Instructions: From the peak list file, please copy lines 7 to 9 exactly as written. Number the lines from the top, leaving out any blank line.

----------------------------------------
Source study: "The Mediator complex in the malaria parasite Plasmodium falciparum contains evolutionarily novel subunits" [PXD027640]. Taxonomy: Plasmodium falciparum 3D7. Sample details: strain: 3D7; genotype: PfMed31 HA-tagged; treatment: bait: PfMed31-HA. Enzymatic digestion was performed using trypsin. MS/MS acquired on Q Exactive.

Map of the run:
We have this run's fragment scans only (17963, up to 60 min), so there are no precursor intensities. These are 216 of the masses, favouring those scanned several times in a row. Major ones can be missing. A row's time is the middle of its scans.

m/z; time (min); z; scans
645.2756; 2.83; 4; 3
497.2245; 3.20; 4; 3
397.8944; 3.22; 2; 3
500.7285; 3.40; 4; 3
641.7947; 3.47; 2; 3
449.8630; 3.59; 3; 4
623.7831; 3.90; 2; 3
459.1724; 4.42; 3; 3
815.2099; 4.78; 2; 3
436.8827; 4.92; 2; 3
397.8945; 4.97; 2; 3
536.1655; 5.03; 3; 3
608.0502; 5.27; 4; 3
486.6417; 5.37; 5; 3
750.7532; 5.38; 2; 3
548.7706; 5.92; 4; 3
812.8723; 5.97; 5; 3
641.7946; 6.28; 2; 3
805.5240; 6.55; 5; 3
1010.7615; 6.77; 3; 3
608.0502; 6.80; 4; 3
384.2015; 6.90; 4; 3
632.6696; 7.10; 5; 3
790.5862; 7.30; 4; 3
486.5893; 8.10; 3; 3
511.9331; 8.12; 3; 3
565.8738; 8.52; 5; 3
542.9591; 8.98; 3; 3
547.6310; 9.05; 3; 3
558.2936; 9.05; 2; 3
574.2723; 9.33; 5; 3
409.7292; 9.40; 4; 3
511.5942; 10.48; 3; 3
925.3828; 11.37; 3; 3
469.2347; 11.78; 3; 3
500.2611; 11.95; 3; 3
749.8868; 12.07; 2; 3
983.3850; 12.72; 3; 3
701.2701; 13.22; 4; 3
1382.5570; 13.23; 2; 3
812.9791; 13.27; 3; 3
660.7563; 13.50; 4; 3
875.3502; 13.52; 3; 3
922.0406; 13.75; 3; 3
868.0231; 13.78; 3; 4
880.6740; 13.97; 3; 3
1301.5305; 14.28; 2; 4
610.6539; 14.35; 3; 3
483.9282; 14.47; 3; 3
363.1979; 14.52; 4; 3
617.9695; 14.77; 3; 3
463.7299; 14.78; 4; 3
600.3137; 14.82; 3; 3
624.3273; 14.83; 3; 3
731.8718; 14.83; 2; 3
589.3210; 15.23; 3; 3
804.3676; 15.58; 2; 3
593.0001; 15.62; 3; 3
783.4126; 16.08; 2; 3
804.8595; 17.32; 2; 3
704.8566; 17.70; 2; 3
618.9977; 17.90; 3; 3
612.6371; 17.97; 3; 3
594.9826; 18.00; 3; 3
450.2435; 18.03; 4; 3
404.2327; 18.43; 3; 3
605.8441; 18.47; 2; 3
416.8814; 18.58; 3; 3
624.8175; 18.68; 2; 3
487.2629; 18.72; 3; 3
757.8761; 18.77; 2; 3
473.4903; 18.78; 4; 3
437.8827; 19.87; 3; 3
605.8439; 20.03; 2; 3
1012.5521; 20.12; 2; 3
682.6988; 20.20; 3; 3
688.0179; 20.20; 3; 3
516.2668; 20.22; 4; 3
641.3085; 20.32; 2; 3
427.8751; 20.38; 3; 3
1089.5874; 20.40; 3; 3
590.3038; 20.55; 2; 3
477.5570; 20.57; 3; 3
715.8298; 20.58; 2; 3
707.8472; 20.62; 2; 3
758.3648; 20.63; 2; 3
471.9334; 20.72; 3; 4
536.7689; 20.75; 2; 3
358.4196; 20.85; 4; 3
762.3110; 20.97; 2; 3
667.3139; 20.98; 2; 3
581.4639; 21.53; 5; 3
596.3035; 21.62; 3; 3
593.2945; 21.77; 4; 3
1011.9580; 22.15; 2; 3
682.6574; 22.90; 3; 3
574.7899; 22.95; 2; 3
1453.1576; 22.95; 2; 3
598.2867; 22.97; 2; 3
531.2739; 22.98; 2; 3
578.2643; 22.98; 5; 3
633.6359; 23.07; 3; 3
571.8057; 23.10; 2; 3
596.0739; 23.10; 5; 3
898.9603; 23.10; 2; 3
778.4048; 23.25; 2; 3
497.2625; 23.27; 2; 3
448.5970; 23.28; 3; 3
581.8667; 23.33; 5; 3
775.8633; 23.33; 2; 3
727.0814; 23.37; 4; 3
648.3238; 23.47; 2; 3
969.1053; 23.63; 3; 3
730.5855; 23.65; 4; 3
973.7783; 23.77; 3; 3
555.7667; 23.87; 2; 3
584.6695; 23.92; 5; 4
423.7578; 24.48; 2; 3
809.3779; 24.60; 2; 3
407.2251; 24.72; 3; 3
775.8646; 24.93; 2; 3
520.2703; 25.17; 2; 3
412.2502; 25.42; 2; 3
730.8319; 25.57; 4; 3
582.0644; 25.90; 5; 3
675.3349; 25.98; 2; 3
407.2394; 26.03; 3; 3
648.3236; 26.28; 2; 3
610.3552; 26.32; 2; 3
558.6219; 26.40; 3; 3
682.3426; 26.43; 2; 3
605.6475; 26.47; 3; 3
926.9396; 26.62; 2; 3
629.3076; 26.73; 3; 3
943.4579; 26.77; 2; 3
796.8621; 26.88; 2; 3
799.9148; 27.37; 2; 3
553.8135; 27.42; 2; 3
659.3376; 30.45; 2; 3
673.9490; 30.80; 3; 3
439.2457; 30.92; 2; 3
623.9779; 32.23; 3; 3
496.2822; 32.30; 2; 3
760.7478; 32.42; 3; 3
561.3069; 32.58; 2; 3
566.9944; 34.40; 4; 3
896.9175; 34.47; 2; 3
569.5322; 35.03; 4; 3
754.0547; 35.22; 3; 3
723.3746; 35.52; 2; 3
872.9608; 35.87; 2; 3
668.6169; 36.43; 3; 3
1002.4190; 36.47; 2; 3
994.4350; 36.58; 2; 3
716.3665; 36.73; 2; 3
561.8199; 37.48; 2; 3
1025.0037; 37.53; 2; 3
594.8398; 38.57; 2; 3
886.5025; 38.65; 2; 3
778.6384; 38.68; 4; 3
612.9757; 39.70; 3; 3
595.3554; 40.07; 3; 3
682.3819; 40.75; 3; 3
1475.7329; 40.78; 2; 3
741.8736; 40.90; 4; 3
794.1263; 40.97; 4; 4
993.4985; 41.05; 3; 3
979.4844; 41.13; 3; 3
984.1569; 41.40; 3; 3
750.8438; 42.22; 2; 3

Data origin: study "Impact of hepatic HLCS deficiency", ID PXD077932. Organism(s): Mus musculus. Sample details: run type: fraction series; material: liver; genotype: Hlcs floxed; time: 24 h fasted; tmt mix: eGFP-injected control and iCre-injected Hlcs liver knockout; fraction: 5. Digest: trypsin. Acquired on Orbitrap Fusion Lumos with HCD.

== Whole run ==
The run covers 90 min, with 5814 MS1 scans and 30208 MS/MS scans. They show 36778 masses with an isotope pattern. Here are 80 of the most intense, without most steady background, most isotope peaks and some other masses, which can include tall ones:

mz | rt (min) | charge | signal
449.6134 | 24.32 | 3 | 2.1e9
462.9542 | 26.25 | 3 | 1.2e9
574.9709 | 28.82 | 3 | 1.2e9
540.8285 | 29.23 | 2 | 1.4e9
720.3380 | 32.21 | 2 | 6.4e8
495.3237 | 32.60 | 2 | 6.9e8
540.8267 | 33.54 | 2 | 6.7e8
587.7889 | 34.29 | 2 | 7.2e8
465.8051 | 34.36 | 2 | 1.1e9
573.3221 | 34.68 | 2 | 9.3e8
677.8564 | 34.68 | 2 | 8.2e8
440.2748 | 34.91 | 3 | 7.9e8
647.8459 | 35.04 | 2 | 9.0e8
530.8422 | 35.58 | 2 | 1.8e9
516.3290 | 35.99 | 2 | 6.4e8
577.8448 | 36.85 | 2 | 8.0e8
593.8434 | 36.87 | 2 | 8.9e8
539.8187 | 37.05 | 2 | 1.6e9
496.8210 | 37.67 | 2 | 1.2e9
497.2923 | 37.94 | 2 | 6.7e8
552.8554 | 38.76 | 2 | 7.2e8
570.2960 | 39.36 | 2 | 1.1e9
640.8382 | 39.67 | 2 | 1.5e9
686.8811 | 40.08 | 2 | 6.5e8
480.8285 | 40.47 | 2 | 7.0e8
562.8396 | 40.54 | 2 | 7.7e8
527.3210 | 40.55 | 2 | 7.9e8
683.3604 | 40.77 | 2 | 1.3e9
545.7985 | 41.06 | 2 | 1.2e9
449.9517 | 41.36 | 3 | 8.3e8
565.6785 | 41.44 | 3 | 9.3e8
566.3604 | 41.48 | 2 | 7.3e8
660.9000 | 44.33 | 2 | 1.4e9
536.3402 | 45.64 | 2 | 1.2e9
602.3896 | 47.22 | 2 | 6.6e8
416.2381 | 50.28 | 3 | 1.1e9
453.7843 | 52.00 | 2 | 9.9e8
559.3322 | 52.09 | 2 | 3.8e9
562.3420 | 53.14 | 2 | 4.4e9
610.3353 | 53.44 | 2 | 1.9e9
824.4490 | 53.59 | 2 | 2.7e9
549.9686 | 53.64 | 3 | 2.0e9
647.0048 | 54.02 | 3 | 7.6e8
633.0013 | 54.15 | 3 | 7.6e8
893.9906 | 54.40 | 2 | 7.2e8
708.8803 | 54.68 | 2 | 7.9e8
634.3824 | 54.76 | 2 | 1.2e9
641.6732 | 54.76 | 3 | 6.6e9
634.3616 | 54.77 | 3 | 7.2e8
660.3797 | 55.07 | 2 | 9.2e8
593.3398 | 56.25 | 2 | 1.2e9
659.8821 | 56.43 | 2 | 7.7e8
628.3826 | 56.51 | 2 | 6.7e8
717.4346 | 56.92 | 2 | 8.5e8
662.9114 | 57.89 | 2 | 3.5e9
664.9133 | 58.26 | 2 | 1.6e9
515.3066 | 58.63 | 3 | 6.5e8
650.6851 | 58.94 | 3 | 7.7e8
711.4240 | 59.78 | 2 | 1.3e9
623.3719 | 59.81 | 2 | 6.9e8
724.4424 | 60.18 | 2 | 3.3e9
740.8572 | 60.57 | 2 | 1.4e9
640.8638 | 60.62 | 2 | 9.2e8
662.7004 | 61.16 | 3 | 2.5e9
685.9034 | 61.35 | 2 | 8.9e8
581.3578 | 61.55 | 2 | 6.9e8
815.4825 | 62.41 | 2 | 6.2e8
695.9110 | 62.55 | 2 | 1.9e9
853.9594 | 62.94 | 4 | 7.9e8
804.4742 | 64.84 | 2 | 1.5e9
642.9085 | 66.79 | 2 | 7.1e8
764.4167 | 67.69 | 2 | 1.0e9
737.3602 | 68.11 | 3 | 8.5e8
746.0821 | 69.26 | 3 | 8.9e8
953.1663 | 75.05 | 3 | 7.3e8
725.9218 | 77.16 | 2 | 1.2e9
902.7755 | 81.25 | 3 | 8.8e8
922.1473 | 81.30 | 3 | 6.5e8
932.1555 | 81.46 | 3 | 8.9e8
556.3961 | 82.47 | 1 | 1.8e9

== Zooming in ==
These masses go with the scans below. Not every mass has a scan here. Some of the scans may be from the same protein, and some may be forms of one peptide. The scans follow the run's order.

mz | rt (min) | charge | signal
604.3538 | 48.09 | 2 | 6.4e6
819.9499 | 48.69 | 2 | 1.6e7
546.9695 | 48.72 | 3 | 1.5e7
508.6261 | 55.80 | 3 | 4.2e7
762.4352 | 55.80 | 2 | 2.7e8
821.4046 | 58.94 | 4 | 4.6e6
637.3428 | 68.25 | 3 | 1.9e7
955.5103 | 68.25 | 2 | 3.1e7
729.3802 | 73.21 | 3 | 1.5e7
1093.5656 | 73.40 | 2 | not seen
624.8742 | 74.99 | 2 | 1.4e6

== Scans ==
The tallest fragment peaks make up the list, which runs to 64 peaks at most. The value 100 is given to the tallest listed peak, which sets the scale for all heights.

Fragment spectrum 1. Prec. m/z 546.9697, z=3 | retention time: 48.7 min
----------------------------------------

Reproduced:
397.8944; 3.22; 2; 3
500.7285; 3.40; 4; 3
641.7947; 3.47; 2; 3